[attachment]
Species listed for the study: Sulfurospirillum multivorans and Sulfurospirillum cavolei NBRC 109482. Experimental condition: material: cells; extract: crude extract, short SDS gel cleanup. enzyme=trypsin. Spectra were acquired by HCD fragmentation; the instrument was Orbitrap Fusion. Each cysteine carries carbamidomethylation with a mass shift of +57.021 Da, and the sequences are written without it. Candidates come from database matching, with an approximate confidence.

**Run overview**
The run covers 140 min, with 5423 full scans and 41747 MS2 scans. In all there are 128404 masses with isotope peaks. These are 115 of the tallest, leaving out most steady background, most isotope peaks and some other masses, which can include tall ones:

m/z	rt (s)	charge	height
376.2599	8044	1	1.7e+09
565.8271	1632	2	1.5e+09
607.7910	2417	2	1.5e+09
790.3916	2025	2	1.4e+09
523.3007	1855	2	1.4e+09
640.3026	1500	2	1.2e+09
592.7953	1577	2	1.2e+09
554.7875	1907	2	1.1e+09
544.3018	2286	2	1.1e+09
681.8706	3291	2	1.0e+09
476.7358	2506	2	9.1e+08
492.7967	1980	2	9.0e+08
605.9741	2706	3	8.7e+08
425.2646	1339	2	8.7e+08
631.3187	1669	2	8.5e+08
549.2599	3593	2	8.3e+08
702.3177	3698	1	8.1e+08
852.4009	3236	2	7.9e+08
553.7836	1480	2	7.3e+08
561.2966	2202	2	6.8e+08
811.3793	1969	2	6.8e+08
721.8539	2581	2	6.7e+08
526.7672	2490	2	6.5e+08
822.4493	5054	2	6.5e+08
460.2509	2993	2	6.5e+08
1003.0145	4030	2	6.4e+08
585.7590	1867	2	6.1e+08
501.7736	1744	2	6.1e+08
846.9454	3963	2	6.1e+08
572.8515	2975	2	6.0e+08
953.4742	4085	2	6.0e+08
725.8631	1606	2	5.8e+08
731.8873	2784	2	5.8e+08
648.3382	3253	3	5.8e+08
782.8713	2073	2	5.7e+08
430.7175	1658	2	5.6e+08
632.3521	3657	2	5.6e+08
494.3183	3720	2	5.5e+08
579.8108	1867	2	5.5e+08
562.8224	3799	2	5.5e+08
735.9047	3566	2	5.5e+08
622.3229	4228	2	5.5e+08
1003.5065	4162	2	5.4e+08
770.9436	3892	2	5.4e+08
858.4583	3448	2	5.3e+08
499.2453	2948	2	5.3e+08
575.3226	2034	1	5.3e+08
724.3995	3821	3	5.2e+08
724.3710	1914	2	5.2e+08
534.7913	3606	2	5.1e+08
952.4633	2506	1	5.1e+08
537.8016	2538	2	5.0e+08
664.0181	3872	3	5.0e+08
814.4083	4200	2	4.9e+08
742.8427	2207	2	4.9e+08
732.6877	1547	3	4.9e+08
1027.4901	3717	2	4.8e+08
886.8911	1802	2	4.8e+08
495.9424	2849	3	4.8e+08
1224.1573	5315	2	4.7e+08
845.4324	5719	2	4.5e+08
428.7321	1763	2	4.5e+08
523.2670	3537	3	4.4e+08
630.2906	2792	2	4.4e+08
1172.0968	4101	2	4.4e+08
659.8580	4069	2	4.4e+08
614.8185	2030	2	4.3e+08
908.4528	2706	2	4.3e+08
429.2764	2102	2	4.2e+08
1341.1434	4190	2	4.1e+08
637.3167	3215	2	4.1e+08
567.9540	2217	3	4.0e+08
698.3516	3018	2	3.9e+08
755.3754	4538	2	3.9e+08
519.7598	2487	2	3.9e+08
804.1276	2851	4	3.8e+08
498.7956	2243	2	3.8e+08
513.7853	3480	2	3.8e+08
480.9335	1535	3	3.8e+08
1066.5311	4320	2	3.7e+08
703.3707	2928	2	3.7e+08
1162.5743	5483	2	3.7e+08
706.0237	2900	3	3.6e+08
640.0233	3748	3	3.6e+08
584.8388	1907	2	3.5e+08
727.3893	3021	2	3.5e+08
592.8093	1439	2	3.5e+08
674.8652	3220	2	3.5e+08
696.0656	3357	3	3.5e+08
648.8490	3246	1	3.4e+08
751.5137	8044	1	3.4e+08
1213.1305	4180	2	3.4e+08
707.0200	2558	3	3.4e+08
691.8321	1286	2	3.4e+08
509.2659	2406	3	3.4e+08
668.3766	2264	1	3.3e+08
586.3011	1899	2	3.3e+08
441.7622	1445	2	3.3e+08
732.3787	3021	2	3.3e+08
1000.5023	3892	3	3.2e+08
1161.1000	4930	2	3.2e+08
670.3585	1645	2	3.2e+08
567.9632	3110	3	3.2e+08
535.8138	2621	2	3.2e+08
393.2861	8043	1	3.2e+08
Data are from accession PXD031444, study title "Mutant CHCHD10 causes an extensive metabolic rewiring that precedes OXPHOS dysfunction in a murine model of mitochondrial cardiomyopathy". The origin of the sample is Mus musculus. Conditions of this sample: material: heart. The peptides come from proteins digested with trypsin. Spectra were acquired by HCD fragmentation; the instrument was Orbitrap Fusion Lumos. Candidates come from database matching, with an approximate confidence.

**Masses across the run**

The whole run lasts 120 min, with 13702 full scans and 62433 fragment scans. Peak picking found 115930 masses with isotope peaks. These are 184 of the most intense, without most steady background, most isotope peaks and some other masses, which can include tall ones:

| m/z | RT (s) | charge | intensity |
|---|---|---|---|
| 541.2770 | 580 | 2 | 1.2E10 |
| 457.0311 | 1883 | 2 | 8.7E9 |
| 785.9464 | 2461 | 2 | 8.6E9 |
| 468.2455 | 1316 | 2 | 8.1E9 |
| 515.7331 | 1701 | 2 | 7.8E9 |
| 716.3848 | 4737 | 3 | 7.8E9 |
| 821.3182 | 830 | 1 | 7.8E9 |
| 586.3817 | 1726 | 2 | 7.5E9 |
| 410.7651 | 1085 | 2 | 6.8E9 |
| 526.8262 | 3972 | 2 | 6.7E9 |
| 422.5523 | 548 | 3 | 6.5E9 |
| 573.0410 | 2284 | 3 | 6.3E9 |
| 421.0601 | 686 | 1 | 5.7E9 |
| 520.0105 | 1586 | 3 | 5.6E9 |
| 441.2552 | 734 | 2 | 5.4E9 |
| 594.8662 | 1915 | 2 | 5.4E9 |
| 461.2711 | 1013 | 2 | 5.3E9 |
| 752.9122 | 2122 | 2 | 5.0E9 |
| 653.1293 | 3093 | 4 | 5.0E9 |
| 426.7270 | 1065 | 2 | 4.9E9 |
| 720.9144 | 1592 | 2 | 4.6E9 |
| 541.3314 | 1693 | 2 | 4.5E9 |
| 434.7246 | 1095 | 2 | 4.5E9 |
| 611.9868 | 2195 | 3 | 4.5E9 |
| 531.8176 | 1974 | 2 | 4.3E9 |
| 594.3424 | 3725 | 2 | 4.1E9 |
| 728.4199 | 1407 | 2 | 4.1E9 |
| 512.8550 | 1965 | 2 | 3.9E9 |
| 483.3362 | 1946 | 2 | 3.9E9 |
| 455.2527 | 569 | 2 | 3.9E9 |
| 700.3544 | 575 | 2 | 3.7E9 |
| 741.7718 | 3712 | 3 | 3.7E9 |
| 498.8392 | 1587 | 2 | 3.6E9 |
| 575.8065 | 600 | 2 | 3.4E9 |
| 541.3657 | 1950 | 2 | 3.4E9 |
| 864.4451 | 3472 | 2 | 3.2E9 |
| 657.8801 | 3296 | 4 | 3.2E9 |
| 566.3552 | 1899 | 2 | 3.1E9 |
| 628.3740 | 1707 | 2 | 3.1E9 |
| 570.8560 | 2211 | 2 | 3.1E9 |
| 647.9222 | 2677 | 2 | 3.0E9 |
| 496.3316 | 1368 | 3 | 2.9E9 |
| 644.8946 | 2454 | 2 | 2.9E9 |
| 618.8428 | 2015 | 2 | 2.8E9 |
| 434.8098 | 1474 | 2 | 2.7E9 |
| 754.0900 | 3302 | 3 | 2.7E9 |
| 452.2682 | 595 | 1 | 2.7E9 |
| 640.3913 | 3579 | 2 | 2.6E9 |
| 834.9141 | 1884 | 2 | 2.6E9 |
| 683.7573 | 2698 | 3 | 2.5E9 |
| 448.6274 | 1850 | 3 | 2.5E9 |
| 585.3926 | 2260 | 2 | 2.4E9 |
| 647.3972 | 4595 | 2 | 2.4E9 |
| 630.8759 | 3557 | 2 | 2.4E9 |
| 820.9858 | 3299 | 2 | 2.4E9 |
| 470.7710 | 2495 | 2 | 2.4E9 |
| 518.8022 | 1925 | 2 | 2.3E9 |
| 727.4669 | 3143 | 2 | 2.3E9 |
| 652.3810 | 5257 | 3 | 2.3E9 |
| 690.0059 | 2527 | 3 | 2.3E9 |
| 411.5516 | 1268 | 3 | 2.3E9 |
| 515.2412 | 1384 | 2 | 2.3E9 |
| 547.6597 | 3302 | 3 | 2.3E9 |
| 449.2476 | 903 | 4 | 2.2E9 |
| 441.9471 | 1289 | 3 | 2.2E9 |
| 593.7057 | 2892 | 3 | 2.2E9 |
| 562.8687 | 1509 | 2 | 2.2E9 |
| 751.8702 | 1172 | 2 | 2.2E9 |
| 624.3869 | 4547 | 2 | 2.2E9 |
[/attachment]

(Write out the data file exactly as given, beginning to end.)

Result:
Species listed for the study: Sulfurospirillum multivorans and Sulfurospirillum cavolei NBRC 109482. Experimental condition: material: cells; extract: crude extract, short SDS gel cleanup. enzyme=trypsin. Spectra were acquired by HCD fragmentation; the instrument was Orbitrap Fusion. Each cysteine carries carbamidomethylation with a mass shift of +57.021 Da, and the sequences are written without it. Candidates come from database matching, with an approximate confidence.

**Run overview**
The run covers 140 min, with 5423 full scans and 41747 MS2 scans. In all there are 128404 masses with isotope peaks. These are 115 of the tallest, leaving out most steady background, most isotope peaks and some other masses, which can include tall ones:

m/z	rt (s)	charge	height
376.2599	8044	1	1.7e+09
565.8271	1632	2	1.5e+09
607.7910	2417	2	1.5e+09
790.3916	2025	2	1.4e+09
523.3007	1855	2	1.4e+09
640.3026	1500	2	1.2e+09
592.7953	1577	2	1.2e+09
554.7875	1907	2	1.1e+09
544.3018	2286	2	1.1e+09
681.8706	3291	2	1.0e+09
476.7358	2506	2	9.1e+08
492.7967	1980	2	9.0e+08
605.9741	2706	3	8.7e+08
425.2646	1339	2	8.7e+08
631.3187	1669	2	8.5e+08
549.2599	3593	2	8.3e+08
702.3177	3698	1	8.1e+08
852.4009	3236	2	7.9e+08
553.7836	1480	2	7.3e+08
561.2966	2202	2	6.8e+08
811.3793	1969	2	6.8e+08
721.8539	2581	2	6.7e+08
526.7672	2490	2	6.5e+08
822.4493	5054	2	6.5e+08
460.2509	2993	2	6.5e+08
1003.0145	4030	2	6.4e+08
585.7590	1867	2	6.1e+08
501.7736	1744	2	6.1e+08
846.9454	3963	2	6.1e+08
572.8515	2975	2	6.0e+08
953.4742	4085	2	6.0e+08
725.8631	1606	2	5.8e+08
731.8873	2784	2	5.8e+08
648.3382	3253	3	5.8e+08
782.8713	2073	2	5.7e+08
430.7175	1658	2	5.6e+08
632.3521	3657	2	5.6e+08
494.3183	3720	2	5.5e+08
579.8108	1867	2	5.5e+08
562.8224	3799	2	5.5e+08
735.9047	3566	2	5.5e+08
622.3229	4228	2	5.5e+08
1003.5065	4162	2	5.4e+08
770.9436	3892	2	5.4e+08
858.4583	3448	2	5.3e+08
499.2453	2948	2	5.3e+08
575.3226	2034	1	5.3e+08
724.3995	3821	3	5.2e+08
724.3710	1914	2	5.2e+08
534.7913	3606	2	5.1e+08
952.4633	2506	1	5.1e+08
537.8016	2538	2	5.0e+08
664.0181	3872	3	5.0e+08
814.4083	4200	2	4.9e+08
742.8427	2207	2	4.9e+08
732.6877	1547	3	4.9e+08
1027.4901	3717	2	4.8e+08
886.8911	1802	2	4.8e+08
495.9424	2849	3	4.8e+08
1224.1573	5315	2	4.7e+08
845.4324	5719	2	4.5e+08
428.7321	1763	2	4.5e+08
523.2670	3537	3	4.4e+08
630.2906	2792	2	4.4e+08
1172.0968	4101	2	4.4e+08
659.8580	4069	2	4.4e+08
614.8185	2030	2	4.3e+08
908.4528	2706	2	4.3e+08
429.2764	2102	2	4.2e+08
1341.1434	4190	2	4.1e+08
637.3167	3215	2	4.1e+08
567.9540	2217	3	4.0e+08
698.3516	3018	2	3.9e+08
755.3754	4538	2	3.9e+08
519.7598	2487	2	3.9e+08
804.1276	2851	4	3.8e+08
498.7956	2243	2	3.8e+08
513.7853	3480	2	3.8e+08
480.9335	1535	3	3.8e+08
1066.5311	4320	2	3.7e+08
703.3707	2928	2	3.7e+08
1162.5743	5483	2	3.7e+08
706.0237	2900	3	3.6e+08
640.0233	3748	3	3.6e+08
584.8388	1907	2	3.5e+08
727.3893	3021	2	3.5e+08
592.8093	1439	2	3.5e+08
674.8652	3220	2	3.5e+08
696.0656	3357	3	3.5e+08
648.8490	3246	1	3.4e+08
751.5137	8044	1	3.4e+08
1213.1305	4180	2	3.4e+08
707.0200	2558	3	3.4e+08
691.8321	1286	2	3.4e+08
509.2659	2406	3	3.4e+08
668.3766	2264	1	3.3e+08
586.3011	1899	2	3.3e+08
441.7622	1445	2	3.3e+08
732.3787	3021	2	3.3e+08
1000.5023	3892	3	3.2e+08
1161.1000	4930	2	3.2e+08
670.3585	1645	2	3.2e+08
567.9632	3110	3	3.2e+08
535.8138	2621	2	3.2e+08
393.2861	8043	1	3.2e+08
Data are from accession PXD031444, study title "Mutant CHCHD10 causes an extensive metabolic rewiring that precedes OXPHOS dysfunction in a murine model of mitochondrial cardiomyopathy". The origin of the sample is Mus musculus. Conditions of this sample: material: heart. The peptides come from proteins digested with trypsin. Spectra were acquired by HCD fragmentation; the instrument was Orbitrap Fusion Lumos. Candidates come from database matching, with an approximate confidence.

**Masses across the run**

The whole run lasts 120 min, with 13702 full scans and 62433 fragment scans. Peak picking found 115930 masses with isotope peaks. These are 184 of the most intense, without most steady background, most isotope peaks and some other masses, which can include tall ones:

| m/z | RT (s) | charge | intensity |
|---|---|---|---|
| 541.2770 | 580 | 2 | 1.2E10 |
| 457.0311 | 1883 | 2 | 8.7E9 |
| 785.9464 | 2461 | 2 | 8.6E9 |
| 468.2455 | 1316 | 2 | 8.1E9 |
| 515.7331 | 1701 | 2 | 7.8E9 |
| 716.3848 | 4737 | 3 | 7.8E9 |
| 821.3182 | 830 | 1 | 7.8E9 |
| 586.3817 | 1726 | 2 | 7.5E9 |
| 410.7651 | 1085 | 2 | 6.8E9 |
| 526.8262 | 3972 | 2 | 6.7E9 |
| 422.5523 | 548 | 3 | 6.5E9 |
| 573.0410 | 2284 | 3 | 6.3E9 |
| 421.0601 | 686 | 1 | 5.7E9 |
| 520.0105 | 1586 | 3 | 5.6E9 |
| 441.2552 | 734 | 2 | 5.4E9 |
| 594.8662 | 1915 | 2 | 5.4E9 |
| 461.2711 | 1013 | 2 | 5.3E9 |
| 752.9122 | 2122 | 2 | 5.0E9 |
| 653.1293 | 3093 | 4 | 5.0E9 |
| 426.7270 | 1065 | 2 | 4.9E9 |
| 720.9144 | 1592 | 2 | 4.6E9 |
| 541.3314 | 1693 | 2 | 4.5E9 |
| 434.7246 | 1095 | 2 | 4.5E9 |
| 611.9868 | 2195 | 3 | 4.5E9 |
| 531.8176 | 1974 | 2 | 4.3E9 |
| 594.3424 | 3725 | 2 | 4.1E9 |
| 728.4199 | 1407 | 2 | 4.1E9 |
| 512.8550 | 1965 | 2 | 3.9E9 |
| 483.3362 | 1946 | 2 | 3.9E9 |
| 455.2527 | 569 | 2 | 3.9E9 |
| 700.3544 | 575 | 2 | 3.7E9 |
| 741.7718 | 3712 | 3 | 3.7E9 |
| 498.8392 | 1587 | 2 | 3.6E9 |
| 575.8065 | 600 | 2 | 3.4E9 |
| 541.3657 | 1950 | 2 | 3.4E9 |
| 864.4451 | 3472 | 2 | 3.2E9 |
| 657.8801 | 3296 | 4 | 3.2E9 |
| 566.3552 | 1899 | 2 | 3.1E9 |
| 628.3740 | 1707 | 2 | 3.1E9 |
| 570.8560 | 2211 | 2 | 3.1E9 |
| 647.9222 | 2677 | 2 | 3.0E9 |
| 496.3316 | 1368 | 3 | 2.9E9 |
| 644.8946 | 2454 | 2 | 2.9E9 |
| 618.8428 | 2015 | 2 | 2.8E9 |
| 434.8098 | 1474 | 2 | 2.7E9 |
| 754.0900 | 3302 | 3 | 2.7E9 |
| 452.2682 | 595 | 1 | 2.7E9 |
| 640.3913 | 3579 | 2 | 2.6E9 |
| 834.9141 | 1884 | 2 | 2.6E9 |
| 683.7573 | 2698 | 3 | 2.5E9 |
| 448.6274 | 1850 | 3 | 2.5E9 |
| 585.3926 | 2260 | 2 | 2.4E9 |
| 647.3972 | 4595 | 2 | 2.4E9 |
| 630.8759 | 3557 | 2 | 2.4E9 |
| 820.9858 | 3299 | 2 | 2.4E9 |
| 470.7710 | 2495 | 2 | 2.4E9 |
| 518.8022 | 1925 | 2 | 2.3E9 |
| 727.4669 | 3143 | 2 | 2.3E9 |
| 652.3810 | 5257 | 3 | 2.3E9 |
| 690.0059 | 2527 | 3 | 2.3E9 |
| 411.5516 | 1268 | 3 | 2.3E9 |
| 515.2412 | 1384 | 2 | 2.3E9 |
| 547.6597 | 3302 | 3 | 2.3E9 |
| 449.2476 | 903 | 4 | 2.2E9 |
| 441.9471 | 1289 | 3 | 2.2E9 |
| 593.7057 | 2892 | 3 | 2.2E9 |
| 562.8687 | 1509 | 2 | 2.2E9 |
| 751.8702 | 1172 | 2 | 2.2E9 |
| 624.3869 | 4547 | 2 | 2.2E9 |